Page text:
Asian Terminals Inc., a publicly listed port operator, said sustaining efficient gateway ports is critical to boosting the competitiveness of industries, especially at this time of rapid economic growth. ATI vice president Sean Perez, speaking at the Philippine Port Development Summit recently, said this could only be achieved if ports were contiguous to the main economic centers, thereby making goods for consumption and production readily available and more accessible to end-users at competitive rates. “Manila is the center of the country’s consumer-driven economy and where majority of economic activities transpire. This is what the ports of Manila serve,” he said. Perez said ATI was taking a balanced approach in port development initiatives to ensure that Manila and its surrounding environs were adequately served by Manila South Harbor while at the same time opening up a viable option for industries based in southern Luzon via its modern Batangas Port. Perez said developments at Manila South Harbor were on schedule and primarily anchored on expanding pier- and land-side infrastructure, improving current facilities and acquiring new equipment to sustain the port’s reliability, efficiency and high productivity. ATI, which is investing P4.2 billion over the next three years, expects to meet its expansion targets for Manila’s gateway port. “These investments form part of our contractual commitments with the Philippine Ports Authority,” he said. Perez said Batangas Port would continue complementing Manila ports. He said the 300,000 TEU capacity container terminal was strategically designed to support the thriving industries of Calabarzon, which have substantial volume potential.

PH to top tax goal, says Japan Tobacco By Jennifer Ambanta | Posted on Aug. 19, 2013 at 12:02am | 542 views

The government can meet its excise tax collection target, if not exceed it, as the drop in consumption is not as dramatic as projected, Japan Tobacco Inc. general manager Manos Koukourakis said over the weekend. Koukourakis cited that the cigarette prevalence in the Philippines is 52 percent, which means one in every two Filipinos smoke. “That ratio went down to 46 percent, that happened gradually but not immediately,” he said. “Now as we speak, it’s even less. It is probably 42 to 43 percent.” Koukourakis said about 18 million Filipinos smoke and consume at least 12 billion sticks of cigarettes a year. A study commissioned by Japan Tobacco showed a decline in consumption of about 12.4 percent to 11.6 billion to 11.7 billion cigarettes. “We believe that the truth is a little bit smoother, it’s not 12 percent, but around eight percent,” Koukourakis said. Japan Tobacco produces brands such as Winston, Camel and Salem outside the United States. The government had expected cigarette consumption to drop by 50 percent following the enactment of the excise tax bill. Koukourakis, however, said the expectations of the government and private companies were wrong. “The reality is that the total market consumption fell by eight percent and not by 50 percent,” he said. He said the influx of foreign brands had considerably driven the smoking public to continue consuming cigarettes.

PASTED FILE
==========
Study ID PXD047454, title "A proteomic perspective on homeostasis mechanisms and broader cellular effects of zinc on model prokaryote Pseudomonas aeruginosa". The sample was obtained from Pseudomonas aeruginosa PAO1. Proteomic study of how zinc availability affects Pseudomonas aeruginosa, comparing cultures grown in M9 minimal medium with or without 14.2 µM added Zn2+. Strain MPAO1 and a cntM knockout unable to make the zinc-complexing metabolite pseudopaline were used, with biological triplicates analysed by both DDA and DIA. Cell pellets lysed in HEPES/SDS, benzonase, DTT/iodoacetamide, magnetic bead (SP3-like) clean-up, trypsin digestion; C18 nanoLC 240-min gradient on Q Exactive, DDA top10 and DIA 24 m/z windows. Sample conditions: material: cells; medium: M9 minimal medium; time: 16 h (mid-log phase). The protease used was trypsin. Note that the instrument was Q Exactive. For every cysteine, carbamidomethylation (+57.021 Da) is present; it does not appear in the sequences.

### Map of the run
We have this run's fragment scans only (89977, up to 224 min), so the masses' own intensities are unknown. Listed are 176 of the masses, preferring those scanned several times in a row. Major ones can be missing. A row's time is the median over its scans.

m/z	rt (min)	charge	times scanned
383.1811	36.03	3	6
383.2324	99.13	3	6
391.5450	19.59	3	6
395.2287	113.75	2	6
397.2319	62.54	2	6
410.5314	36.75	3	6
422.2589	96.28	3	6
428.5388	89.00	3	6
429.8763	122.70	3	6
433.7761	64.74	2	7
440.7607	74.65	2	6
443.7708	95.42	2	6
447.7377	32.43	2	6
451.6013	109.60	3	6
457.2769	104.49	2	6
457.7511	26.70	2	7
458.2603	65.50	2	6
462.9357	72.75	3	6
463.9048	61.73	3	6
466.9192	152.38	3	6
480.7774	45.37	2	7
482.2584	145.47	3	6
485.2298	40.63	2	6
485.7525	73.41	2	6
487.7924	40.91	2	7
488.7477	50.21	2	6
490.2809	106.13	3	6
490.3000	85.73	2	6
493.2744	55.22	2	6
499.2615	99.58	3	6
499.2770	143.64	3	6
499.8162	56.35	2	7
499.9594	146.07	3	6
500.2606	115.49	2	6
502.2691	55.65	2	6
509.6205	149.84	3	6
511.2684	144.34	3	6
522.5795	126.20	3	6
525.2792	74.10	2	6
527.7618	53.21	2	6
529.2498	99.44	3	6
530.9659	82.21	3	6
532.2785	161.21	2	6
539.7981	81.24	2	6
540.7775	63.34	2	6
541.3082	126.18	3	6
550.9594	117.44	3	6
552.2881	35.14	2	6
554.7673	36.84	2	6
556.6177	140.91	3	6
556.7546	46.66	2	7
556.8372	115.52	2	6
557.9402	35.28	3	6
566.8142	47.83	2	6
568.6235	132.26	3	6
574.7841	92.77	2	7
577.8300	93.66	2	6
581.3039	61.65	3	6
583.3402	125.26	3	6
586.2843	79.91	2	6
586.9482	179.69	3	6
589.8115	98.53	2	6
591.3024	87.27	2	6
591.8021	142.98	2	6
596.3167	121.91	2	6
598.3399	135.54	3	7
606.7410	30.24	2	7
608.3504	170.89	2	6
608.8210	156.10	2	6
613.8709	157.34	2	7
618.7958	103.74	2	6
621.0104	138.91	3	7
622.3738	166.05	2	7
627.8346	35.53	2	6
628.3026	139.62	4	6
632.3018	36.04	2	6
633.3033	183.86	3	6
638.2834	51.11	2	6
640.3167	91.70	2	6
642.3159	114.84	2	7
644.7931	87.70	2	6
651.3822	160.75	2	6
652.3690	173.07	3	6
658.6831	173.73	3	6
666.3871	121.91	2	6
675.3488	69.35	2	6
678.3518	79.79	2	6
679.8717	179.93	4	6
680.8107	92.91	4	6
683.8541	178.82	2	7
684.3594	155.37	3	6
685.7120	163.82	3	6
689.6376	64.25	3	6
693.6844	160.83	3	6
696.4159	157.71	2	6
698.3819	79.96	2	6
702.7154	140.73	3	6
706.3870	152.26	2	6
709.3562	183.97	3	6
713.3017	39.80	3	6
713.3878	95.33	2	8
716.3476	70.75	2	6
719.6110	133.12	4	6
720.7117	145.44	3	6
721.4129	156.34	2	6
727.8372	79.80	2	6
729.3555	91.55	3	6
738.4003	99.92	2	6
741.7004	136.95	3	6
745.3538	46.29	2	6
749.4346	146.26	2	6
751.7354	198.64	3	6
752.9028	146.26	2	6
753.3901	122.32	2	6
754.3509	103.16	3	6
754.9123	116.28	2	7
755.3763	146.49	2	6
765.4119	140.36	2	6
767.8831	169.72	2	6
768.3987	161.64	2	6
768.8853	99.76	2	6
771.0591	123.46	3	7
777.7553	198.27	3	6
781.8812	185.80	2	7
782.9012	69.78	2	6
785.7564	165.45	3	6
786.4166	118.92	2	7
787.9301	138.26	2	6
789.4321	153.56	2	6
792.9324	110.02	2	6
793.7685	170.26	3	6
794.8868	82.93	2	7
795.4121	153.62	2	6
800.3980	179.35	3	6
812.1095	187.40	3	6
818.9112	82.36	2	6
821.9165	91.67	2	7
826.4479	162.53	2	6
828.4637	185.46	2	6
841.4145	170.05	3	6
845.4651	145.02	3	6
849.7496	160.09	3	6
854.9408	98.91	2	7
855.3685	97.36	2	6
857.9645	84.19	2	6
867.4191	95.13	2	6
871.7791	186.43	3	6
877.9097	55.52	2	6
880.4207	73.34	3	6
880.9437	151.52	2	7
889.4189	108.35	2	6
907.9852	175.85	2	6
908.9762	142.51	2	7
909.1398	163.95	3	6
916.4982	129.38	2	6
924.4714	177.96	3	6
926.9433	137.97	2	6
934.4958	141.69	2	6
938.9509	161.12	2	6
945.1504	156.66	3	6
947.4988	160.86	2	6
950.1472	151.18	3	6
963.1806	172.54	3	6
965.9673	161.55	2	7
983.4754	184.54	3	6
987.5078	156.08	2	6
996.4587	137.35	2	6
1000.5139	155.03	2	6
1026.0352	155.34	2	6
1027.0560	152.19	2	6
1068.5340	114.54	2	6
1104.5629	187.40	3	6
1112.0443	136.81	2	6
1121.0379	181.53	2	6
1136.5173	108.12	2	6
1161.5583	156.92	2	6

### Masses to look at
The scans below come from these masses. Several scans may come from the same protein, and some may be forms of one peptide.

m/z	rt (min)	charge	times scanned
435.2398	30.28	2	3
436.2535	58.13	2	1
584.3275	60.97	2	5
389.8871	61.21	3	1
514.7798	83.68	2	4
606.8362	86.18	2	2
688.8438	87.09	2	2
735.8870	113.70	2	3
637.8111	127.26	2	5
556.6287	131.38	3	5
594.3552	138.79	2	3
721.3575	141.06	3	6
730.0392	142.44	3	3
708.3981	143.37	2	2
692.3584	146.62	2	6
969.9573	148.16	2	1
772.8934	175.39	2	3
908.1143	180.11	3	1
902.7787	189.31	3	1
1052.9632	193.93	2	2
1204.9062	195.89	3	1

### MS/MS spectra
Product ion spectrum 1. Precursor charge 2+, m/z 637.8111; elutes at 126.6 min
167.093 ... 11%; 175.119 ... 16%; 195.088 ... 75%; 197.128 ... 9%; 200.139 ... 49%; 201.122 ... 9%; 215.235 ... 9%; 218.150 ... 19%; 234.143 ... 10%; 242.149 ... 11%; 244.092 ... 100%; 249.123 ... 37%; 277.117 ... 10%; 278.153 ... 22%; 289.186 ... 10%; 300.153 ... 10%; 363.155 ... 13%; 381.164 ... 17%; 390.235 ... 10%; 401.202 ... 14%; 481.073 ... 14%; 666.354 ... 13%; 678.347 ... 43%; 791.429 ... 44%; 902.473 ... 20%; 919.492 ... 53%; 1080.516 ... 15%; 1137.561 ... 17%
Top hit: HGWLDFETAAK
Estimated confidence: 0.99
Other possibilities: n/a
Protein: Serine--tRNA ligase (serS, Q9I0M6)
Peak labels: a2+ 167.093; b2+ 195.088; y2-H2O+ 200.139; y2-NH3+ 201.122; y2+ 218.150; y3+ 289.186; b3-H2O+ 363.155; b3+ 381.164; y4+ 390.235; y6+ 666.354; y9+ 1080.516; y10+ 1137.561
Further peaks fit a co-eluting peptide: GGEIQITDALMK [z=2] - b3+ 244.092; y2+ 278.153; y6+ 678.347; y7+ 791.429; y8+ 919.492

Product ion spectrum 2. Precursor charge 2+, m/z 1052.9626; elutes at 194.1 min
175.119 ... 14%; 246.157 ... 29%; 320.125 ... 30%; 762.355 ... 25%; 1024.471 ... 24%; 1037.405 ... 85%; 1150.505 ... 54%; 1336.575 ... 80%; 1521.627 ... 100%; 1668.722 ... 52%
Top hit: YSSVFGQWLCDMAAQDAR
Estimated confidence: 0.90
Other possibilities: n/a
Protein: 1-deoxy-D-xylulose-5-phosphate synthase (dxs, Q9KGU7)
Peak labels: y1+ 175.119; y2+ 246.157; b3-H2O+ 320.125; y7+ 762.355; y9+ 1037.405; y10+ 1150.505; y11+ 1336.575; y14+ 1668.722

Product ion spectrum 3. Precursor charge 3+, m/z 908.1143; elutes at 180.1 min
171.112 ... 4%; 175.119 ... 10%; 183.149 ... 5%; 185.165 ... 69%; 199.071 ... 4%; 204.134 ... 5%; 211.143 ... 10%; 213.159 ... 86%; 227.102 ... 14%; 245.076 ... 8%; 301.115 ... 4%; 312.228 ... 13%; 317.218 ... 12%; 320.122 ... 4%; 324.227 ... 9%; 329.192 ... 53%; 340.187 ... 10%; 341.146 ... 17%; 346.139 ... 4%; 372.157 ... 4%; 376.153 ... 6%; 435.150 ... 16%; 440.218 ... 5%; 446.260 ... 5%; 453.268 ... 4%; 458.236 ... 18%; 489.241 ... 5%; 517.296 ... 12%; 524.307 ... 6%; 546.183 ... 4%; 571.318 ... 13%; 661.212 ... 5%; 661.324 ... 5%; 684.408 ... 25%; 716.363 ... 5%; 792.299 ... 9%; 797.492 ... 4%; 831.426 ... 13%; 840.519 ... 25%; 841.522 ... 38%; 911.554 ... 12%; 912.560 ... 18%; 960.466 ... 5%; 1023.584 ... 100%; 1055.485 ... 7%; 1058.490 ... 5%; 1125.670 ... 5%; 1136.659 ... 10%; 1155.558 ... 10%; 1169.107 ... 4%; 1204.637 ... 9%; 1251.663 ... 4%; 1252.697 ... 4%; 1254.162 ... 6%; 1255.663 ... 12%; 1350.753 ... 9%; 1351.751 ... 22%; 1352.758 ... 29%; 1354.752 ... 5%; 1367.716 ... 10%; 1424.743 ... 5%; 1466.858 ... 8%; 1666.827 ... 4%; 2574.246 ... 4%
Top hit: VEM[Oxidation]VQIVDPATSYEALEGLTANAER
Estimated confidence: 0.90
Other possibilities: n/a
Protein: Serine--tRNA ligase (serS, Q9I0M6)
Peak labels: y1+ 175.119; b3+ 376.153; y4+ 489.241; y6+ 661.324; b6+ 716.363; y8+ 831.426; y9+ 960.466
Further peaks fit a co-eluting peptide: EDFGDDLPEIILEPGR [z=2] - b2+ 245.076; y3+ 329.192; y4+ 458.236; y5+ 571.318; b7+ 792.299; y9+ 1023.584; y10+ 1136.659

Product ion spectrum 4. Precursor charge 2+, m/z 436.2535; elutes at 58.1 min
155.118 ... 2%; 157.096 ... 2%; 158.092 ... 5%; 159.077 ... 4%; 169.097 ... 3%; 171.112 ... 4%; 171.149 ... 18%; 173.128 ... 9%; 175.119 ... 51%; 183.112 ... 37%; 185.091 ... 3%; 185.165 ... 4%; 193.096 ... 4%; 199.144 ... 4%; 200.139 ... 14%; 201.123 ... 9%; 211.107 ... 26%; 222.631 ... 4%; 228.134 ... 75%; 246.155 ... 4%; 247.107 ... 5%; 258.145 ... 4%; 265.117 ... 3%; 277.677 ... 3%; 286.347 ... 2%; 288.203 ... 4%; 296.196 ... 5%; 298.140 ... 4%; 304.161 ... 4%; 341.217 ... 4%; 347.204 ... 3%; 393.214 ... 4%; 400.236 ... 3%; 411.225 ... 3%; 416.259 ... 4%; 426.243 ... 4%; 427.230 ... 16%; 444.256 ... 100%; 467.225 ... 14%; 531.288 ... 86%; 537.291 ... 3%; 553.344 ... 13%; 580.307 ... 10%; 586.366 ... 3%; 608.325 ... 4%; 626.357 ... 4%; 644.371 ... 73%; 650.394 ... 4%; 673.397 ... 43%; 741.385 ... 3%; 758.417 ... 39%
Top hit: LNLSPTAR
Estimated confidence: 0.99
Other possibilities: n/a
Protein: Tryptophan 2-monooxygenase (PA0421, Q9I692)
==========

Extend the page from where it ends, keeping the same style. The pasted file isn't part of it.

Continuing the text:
Koukourakis said the lesser premium priced cigarettes took a portion of the market share of the premium brands. These are cigarettes that are priced at P1 per stick, or P17.80 for every pack. “Before the sin tax enactment, you have less than 10 [brands of cigarettes], today you have more than 30, that means consumers have cheaper choices that they had before,” he said. Koukourakis predicted the Filipinos would continue to consume tobacco in the long run, translating into more revenues for the government. “This is a successful legislative measure from a government perspective, because at the end of the day, the government will achieve the financial target it had, so we can appreciate that it is in the right direction. Government in that respect did a good job,” Koukourakis said.                    

Legal education and the bar exam By Rita Linda V. Jimeno | Posted on Aug. 19, 2013 at 12:01am | 2,264 views